SR:      But that’s exactly what the left version of feminism in the ‘Seventies was saying. We didn’t use the term intersectionality, we just took it for granted that you had to see those connections. Women’s liberation, in its inception, was very much influenced by the American New Left, which was also about making those connections. The American movement sprang from people who went down to the South who were concerned about issues of race and inequality there. It was later reframed in terms of a getting-women-up-through-the system-approach to feminism. But the early people initiating women’s liberation groups came from those activists in the New Left around civil rights.

It got entangled in the concerns of middle class women, something which Engels was concerned about from early on.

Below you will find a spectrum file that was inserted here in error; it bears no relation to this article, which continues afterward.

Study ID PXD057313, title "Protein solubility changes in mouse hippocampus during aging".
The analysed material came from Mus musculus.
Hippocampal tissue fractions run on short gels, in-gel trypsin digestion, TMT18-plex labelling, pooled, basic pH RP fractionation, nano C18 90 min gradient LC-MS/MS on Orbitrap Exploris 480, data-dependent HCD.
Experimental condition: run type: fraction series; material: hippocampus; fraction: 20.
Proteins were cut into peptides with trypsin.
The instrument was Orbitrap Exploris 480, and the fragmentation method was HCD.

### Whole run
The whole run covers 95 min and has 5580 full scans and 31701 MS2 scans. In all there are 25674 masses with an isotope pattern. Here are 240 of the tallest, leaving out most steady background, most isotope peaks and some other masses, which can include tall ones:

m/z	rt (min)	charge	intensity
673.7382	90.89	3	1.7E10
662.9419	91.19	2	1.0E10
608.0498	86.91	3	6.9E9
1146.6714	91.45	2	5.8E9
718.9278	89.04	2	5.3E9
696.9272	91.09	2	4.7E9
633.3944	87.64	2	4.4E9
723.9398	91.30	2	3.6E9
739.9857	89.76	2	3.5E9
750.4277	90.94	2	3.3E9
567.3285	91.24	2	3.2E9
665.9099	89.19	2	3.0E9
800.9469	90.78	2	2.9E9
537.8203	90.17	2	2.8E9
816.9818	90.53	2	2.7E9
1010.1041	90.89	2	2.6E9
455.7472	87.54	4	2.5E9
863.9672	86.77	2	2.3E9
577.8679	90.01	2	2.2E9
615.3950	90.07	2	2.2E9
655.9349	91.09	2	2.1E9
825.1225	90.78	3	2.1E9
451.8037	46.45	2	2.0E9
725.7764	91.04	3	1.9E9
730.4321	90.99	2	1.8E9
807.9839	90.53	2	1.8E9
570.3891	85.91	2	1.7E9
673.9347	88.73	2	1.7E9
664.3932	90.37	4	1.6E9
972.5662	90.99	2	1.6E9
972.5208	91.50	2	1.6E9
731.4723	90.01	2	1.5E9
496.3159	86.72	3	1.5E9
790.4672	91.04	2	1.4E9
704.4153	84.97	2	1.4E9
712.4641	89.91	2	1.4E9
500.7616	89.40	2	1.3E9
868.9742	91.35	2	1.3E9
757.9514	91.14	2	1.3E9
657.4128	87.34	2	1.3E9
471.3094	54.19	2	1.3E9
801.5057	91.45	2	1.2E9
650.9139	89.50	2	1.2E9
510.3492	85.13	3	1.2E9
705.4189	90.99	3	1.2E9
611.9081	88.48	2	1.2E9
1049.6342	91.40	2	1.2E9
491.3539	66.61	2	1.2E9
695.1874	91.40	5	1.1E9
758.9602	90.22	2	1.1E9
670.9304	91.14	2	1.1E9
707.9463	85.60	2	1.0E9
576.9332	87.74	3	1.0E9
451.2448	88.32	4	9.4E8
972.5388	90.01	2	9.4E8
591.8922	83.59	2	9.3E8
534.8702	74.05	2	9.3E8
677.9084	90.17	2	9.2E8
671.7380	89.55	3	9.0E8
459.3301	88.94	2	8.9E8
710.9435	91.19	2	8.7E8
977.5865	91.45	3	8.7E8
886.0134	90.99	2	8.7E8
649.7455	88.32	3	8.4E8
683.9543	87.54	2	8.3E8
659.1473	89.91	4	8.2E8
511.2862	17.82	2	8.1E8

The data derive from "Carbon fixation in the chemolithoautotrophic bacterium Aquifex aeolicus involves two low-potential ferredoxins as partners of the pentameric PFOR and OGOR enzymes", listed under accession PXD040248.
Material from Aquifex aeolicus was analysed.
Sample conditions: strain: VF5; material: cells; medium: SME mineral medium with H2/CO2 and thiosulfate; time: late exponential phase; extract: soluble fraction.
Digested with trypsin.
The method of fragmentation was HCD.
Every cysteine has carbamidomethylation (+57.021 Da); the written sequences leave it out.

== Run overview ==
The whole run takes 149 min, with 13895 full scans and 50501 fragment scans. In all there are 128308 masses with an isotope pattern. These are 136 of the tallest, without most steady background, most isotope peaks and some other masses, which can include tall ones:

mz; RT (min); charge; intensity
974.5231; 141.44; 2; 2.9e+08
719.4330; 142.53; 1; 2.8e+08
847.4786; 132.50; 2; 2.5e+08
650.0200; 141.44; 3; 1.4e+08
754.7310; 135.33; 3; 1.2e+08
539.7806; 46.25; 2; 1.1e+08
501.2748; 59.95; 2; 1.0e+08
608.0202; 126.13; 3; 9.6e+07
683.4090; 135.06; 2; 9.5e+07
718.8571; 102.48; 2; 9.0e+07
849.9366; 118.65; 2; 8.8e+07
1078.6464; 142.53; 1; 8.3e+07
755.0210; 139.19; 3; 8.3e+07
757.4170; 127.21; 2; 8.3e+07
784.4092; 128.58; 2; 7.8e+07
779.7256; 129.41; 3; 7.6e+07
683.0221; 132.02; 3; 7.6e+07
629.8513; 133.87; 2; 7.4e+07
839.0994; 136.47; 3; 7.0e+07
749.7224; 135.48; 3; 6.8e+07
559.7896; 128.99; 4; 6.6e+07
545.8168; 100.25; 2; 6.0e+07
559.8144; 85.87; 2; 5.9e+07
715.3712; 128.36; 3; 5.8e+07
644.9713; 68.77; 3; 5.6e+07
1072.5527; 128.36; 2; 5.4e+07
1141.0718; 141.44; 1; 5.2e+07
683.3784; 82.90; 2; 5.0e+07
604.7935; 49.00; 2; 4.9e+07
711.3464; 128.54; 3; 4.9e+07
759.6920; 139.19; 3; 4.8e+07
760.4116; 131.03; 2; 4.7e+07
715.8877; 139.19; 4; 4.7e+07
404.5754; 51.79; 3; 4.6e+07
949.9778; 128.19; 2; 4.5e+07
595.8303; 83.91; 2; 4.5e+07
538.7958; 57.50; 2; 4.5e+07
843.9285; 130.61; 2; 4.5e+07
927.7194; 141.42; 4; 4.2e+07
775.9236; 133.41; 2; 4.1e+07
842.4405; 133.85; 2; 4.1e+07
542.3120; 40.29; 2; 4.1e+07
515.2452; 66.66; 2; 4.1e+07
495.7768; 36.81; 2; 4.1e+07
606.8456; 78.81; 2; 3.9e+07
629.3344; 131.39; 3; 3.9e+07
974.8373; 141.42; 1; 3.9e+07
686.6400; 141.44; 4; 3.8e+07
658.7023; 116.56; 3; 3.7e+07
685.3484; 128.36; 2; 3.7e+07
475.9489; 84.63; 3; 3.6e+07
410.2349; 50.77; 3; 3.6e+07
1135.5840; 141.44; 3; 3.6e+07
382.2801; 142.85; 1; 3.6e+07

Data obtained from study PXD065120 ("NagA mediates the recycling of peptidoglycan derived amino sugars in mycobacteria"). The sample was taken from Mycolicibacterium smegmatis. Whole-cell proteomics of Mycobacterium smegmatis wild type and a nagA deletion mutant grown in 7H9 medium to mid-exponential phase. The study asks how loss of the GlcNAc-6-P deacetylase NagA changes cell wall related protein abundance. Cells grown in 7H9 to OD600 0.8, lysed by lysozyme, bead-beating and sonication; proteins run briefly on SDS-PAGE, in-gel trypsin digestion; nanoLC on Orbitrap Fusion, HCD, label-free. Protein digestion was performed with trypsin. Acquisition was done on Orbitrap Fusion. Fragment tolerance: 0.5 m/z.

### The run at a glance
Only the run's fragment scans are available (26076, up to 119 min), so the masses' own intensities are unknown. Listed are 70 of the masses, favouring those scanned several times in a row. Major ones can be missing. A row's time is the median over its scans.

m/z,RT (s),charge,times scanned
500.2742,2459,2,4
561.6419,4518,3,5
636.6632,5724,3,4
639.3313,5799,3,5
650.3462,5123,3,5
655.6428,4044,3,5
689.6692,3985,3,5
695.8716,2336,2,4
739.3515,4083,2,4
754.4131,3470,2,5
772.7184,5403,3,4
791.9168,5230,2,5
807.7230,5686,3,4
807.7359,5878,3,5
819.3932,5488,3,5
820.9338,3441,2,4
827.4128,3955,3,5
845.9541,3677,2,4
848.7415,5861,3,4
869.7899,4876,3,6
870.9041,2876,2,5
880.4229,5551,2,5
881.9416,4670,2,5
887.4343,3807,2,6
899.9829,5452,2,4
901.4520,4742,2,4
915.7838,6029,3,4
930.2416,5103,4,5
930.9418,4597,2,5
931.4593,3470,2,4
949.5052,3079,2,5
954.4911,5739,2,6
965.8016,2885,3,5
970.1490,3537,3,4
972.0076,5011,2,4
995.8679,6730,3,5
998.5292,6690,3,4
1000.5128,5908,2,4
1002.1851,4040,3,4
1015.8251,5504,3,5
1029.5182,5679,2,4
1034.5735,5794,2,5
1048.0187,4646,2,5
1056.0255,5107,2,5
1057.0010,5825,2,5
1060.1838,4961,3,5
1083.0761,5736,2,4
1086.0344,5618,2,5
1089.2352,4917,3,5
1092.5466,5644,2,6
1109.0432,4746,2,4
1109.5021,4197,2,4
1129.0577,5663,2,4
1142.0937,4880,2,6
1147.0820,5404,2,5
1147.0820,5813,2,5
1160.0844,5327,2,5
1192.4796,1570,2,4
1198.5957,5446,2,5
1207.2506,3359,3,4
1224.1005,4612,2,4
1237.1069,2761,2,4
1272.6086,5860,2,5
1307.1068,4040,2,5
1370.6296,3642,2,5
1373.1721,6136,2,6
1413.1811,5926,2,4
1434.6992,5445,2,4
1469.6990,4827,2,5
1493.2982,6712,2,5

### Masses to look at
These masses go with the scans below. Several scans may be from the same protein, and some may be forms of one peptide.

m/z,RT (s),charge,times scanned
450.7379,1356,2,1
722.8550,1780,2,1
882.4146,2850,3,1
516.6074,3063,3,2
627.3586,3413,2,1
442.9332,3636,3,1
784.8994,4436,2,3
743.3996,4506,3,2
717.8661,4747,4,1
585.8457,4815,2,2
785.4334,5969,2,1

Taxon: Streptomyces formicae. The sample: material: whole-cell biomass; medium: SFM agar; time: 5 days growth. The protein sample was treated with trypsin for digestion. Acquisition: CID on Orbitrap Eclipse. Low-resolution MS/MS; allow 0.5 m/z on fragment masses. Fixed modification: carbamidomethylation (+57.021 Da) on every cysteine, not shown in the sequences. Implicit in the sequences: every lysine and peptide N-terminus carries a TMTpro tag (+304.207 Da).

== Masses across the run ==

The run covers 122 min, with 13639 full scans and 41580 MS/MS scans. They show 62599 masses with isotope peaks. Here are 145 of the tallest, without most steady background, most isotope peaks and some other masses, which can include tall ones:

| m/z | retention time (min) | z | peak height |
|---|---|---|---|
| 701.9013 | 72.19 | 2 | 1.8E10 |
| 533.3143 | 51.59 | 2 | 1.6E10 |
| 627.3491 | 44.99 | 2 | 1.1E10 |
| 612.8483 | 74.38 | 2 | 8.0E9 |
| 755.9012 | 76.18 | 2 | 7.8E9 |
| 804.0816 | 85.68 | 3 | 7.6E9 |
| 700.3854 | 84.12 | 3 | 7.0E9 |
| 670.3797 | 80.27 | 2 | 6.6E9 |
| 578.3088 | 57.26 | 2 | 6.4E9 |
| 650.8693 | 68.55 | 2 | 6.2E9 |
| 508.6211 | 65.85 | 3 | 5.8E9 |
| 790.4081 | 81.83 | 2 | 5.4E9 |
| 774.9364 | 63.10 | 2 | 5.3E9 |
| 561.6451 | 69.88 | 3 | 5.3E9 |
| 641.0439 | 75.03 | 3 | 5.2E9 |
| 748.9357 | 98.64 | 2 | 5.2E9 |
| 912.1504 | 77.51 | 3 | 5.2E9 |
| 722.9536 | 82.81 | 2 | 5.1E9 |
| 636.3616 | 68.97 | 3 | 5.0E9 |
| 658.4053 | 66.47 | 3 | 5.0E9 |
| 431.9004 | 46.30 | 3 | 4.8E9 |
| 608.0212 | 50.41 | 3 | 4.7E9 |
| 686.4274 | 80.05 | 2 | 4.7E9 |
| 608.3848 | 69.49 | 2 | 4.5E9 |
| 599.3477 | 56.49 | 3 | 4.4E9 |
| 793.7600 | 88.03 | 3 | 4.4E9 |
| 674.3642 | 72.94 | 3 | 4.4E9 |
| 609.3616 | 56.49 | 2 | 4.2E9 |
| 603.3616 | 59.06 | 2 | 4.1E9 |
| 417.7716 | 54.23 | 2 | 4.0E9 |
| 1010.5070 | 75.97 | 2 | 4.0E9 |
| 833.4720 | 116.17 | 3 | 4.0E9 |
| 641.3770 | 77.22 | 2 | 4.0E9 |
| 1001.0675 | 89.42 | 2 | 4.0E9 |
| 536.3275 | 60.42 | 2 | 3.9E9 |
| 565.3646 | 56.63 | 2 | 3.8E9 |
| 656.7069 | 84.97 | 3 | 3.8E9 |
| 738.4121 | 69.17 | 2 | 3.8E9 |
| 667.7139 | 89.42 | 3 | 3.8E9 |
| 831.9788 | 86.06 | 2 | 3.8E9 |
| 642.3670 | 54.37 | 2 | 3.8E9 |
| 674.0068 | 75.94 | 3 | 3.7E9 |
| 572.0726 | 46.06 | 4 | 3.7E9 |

SR:      Yes. Marx and Engels and Eleanor following from them, were I think far too dismissive about what they called bourgeois feminism. They dismissed the different aspects of that kind of feminism. One of the things that was important about that kind of feminism was that it asserted individual expression, which was quite denied in the Marxist tradition that Eleanor was part of. The feeling that your personal desire for expression was less important than dedication to a cause, and that was pretty understandable given the circumstances that people had to struggle with in those times, and also, later on in Russia, because it seemed terribly indulgent to talk about personal expression. But that element, which had also been part of socialism I think got suppressed. The point about Eleanor is that she raised issues through her own life about how you would live as a woman with sexual freedom but also with respect as a human being. That dilemma is there for women still, regardless of class or wealth.